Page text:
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Cannonball safe carries mystery contents to Fallbrook


Last updated 3/22/2007 at Noon

In 1972 a cannonball safe was traded to a new owner for 14 wooden pickle barrels. The safe had been given to a young boy named Tom in 1948. Tom’s father owned and operated a gas station in East Los Angeles back in the 1930s and ’40s.

Story has it that there was a Safeway Market next door to that gas station and the safe was originally in the office at the rear of the sore. Before the market was demolished to make room for a larger and newer store, the safe was moved to the gas station to be picked up by the owner at a later date. During the moving process, the safe was dropped off the lift they were using and the one-inch by one-inch door handle crank broke off. This was used to crank the heavy door open once the combination was set. No one ever claimed the safe and Tom asked his father if he could have it. As a child Tom remembers men in big black cars entering and leaving through the back door of the market.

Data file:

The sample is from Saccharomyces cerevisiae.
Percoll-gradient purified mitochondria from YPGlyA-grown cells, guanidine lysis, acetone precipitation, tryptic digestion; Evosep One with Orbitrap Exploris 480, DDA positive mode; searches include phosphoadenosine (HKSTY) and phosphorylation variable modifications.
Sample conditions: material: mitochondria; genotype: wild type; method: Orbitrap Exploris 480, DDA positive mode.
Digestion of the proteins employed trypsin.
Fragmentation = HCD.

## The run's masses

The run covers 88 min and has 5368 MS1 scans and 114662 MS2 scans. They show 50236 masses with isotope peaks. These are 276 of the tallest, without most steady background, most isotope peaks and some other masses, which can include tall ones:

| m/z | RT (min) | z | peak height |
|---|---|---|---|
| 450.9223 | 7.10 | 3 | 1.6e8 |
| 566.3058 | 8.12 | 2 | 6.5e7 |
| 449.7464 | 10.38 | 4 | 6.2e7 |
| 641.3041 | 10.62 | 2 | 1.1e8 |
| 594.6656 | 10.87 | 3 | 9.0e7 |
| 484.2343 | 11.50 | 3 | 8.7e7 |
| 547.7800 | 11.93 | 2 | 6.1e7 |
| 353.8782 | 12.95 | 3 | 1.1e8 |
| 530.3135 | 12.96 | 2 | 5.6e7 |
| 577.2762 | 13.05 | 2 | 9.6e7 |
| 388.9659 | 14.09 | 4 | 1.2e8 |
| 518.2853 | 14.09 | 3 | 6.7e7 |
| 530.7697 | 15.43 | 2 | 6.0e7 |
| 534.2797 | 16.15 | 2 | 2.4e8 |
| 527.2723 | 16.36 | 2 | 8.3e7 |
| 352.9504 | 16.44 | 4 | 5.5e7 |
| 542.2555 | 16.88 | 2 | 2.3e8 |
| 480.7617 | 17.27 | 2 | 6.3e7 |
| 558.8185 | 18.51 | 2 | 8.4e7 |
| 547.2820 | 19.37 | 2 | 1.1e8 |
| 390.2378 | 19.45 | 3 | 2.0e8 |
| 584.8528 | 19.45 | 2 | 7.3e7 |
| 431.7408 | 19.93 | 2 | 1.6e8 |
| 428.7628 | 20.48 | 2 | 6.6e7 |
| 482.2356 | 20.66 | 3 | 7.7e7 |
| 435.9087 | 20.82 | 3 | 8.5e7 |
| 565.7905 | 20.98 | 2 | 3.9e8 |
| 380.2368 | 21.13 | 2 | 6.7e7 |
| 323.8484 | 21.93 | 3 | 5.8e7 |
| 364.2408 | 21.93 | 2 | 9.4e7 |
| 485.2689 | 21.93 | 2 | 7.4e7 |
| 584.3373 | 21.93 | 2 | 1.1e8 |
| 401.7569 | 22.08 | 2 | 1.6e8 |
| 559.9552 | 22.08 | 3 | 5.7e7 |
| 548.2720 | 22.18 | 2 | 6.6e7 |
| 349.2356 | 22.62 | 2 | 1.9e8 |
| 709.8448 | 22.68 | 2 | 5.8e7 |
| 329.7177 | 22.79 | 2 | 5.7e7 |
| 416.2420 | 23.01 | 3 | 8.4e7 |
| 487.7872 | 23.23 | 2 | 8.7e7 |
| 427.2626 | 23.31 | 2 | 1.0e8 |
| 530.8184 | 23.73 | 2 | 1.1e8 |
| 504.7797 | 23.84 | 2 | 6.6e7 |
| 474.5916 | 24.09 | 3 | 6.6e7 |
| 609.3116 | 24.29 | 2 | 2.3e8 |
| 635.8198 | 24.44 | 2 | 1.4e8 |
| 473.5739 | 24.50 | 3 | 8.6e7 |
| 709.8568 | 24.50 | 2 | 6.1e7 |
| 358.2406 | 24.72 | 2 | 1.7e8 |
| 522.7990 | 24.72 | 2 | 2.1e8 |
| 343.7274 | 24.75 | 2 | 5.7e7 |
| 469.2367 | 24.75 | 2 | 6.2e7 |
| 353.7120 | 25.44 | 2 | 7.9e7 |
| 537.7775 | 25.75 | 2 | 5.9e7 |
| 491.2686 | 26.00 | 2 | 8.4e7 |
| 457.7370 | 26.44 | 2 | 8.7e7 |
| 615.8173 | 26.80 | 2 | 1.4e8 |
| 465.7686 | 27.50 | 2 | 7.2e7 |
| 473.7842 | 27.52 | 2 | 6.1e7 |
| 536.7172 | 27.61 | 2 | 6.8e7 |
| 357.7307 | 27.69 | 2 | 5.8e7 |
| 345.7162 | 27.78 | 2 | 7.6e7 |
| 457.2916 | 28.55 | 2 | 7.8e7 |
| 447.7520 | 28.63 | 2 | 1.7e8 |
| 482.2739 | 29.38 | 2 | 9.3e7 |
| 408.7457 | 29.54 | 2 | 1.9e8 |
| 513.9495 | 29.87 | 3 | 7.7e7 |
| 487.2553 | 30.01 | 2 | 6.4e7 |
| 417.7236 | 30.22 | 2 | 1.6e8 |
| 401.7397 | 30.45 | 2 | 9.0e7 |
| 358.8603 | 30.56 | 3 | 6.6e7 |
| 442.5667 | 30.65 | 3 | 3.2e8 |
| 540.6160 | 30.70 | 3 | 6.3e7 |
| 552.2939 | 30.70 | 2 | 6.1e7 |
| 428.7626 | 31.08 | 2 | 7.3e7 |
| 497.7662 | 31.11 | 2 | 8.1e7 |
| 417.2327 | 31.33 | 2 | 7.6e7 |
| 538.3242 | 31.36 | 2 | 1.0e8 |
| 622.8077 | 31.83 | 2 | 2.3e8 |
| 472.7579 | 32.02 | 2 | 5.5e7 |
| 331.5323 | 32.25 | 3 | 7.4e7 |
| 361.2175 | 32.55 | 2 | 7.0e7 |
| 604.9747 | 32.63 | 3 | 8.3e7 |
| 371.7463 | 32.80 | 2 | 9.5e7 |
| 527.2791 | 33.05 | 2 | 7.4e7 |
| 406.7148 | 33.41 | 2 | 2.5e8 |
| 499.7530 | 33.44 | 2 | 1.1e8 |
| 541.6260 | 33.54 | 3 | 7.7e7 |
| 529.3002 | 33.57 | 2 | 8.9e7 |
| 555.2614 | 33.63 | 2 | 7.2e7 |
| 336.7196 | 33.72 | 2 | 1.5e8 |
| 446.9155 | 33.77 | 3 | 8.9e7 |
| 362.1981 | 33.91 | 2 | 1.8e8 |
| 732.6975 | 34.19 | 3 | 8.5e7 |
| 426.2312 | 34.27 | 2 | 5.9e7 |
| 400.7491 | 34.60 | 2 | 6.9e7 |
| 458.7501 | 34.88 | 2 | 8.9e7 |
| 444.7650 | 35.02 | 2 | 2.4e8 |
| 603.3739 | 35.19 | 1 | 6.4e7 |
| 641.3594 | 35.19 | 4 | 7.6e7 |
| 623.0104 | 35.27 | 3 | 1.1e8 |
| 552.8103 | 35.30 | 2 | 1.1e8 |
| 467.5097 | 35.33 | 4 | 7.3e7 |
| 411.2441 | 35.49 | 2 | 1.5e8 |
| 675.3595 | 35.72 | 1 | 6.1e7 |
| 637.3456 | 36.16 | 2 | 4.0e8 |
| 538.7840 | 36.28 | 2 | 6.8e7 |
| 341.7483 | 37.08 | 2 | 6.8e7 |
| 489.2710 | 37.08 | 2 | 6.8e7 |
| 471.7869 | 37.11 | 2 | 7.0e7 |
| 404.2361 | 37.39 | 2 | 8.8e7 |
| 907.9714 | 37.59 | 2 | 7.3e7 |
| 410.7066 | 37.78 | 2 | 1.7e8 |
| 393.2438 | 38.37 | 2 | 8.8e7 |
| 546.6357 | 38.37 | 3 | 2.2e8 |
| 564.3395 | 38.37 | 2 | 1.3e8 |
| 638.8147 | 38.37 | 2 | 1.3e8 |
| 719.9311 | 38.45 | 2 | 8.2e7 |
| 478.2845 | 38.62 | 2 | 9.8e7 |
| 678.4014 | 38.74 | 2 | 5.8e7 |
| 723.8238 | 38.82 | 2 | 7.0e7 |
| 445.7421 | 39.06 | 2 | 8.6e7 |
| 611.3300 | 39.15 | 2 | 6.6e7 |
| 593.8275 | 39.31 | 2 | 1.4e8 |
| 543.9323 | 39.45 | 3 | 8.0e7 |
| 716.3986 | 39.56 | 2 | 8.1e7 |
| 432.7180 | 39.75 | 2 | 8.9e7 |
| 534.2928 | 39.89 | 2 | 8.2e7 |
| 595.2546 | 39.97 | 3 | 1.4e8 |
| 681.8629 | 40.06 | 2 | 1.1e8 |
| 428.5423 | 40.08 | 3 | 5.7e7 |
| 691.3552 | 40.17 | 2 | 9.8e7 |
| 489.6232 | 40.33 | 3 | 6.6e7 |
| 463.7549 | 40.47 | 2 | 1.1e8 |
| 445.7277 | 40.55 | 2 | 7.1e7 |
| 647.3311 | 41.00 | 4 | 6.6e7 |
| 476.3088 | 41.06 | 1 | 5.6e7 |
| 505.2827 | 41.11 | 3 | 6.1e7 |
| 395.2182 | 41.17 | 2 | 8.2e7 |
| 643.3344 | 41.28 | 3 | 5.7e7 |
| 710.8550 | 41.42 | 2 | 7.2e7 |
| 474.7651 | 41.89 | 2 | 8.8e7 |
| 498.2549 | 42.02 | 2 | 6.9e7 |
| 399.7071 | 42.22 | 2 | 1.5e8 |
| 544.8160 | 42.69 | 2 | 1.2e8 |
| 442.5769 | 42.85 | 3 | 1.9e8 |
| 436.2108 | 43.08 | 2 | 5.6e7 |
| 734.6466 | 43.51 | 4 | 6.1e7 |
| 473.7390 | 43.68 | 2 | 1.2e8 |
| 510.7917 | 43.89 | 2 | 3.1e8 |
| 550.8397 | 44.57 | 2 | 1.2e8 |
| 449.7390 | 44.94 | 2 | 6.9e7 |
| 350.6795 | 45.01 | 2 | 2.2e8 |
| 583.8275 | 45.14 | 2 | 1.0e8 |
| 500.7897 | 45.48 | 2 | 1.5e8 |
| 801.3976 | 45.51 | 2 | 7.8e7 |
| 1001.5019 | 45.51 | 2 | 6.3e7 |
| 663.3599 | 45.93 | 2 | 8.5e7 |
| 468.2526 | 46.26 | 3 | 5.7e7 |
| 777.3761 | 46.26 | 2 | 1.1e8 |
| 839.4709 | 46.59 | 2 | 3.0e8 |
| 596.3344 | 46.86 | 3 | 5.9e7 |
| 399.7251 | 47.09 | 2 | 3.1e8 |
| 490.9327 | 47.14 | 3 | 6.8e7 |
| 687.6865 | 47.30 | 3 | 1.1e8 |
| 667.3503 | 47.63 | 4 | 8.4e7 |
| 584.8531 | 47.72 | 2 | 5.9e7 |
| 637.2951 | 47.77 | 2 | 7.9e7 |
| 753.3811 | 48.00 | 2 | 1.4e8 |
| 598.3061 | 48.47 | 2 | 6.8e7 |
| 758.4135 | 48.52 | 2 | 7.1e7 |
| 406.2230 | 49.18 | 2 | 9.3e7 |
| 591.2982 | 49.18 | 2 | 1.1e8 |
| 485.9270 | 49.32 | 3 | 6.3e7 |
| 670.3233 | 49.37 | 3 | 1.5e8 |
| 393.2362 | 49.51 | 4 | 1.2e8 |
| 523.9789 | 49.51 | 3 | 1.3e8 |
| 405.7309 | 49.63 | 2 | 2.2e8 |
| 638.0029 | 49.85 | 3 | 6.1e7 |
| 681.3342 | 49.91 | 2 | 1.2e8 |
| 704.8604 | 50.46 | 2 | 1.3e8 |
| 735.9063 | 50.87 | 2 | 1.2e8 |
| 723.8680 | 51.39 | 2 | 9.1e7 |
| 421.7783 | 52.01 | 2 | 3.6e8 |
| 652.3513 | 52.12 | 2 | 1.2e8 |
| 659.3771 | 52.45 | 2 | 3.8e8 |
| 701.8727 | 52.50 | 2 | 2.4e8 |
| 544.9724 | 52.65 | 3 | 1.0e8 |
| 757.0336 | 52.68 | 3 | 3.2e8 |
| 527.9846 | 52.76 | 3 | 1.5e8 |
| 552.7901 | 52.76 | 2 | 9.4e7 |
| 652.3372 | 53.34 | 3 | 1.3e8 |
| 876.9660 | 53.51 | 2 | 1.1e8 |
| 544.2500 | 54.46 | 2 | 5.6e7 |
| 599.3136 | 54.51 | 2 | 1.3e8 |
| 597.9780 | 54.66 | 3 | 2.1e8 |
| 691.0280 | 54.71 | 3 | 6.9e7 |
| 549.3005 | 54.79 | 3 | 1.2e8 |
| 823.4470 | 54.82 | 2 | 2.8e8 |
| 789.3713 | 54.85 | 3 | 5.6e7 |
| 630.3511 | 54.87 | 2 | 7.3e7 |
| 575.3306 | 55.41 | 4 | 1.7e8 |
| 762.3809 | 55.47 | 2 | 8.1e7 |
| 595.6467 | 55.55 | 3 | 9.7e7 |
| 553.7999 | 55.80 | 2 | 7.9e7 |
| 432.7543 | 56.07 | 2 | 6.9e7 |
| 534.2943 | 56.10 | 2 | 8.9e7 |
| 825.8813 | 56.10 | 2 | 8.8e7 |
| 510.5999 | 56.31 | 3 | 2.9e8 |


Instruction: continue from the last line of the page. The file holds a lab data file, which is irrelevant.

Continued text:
Tom’s father told him, “Someday we will get the safe open and see what’s inside.” His dad passed on stories as they were told to him by people of interest in the community. The safe was made by the Victor Safe Company of Cincinnati, OH, and consists of separate upper and lower compartments. This type of safe was used for small but very valuable items. Since the inside of the upper compartment measures 10 inches square, one can only speculate its contents. Total weight is 4,200 pounds; the door alone weighs 500 pound. The lower compartment was opened by a locksmith in Los Angeles without any problems. Inside were eight leather pouches, the kind used for bank deposits. They were empty.

The safe was then loaned to a friend and owner of a local sports bar in Los Angeles. He used it as a conversation piece by the front door for 25 years and actually used the lower compartment for daily receipts. Over the years many professionals have tried to open the safe, causing the main combination gear to slip out of position and making it almost impossible to open from the front.

The safe was brought to Fallbrook in 1999. It has been moved with special equipment, painted many colors, cut, drilled, torched and jack hammered, but nothing has been able to penetrate its cobalt steel construction.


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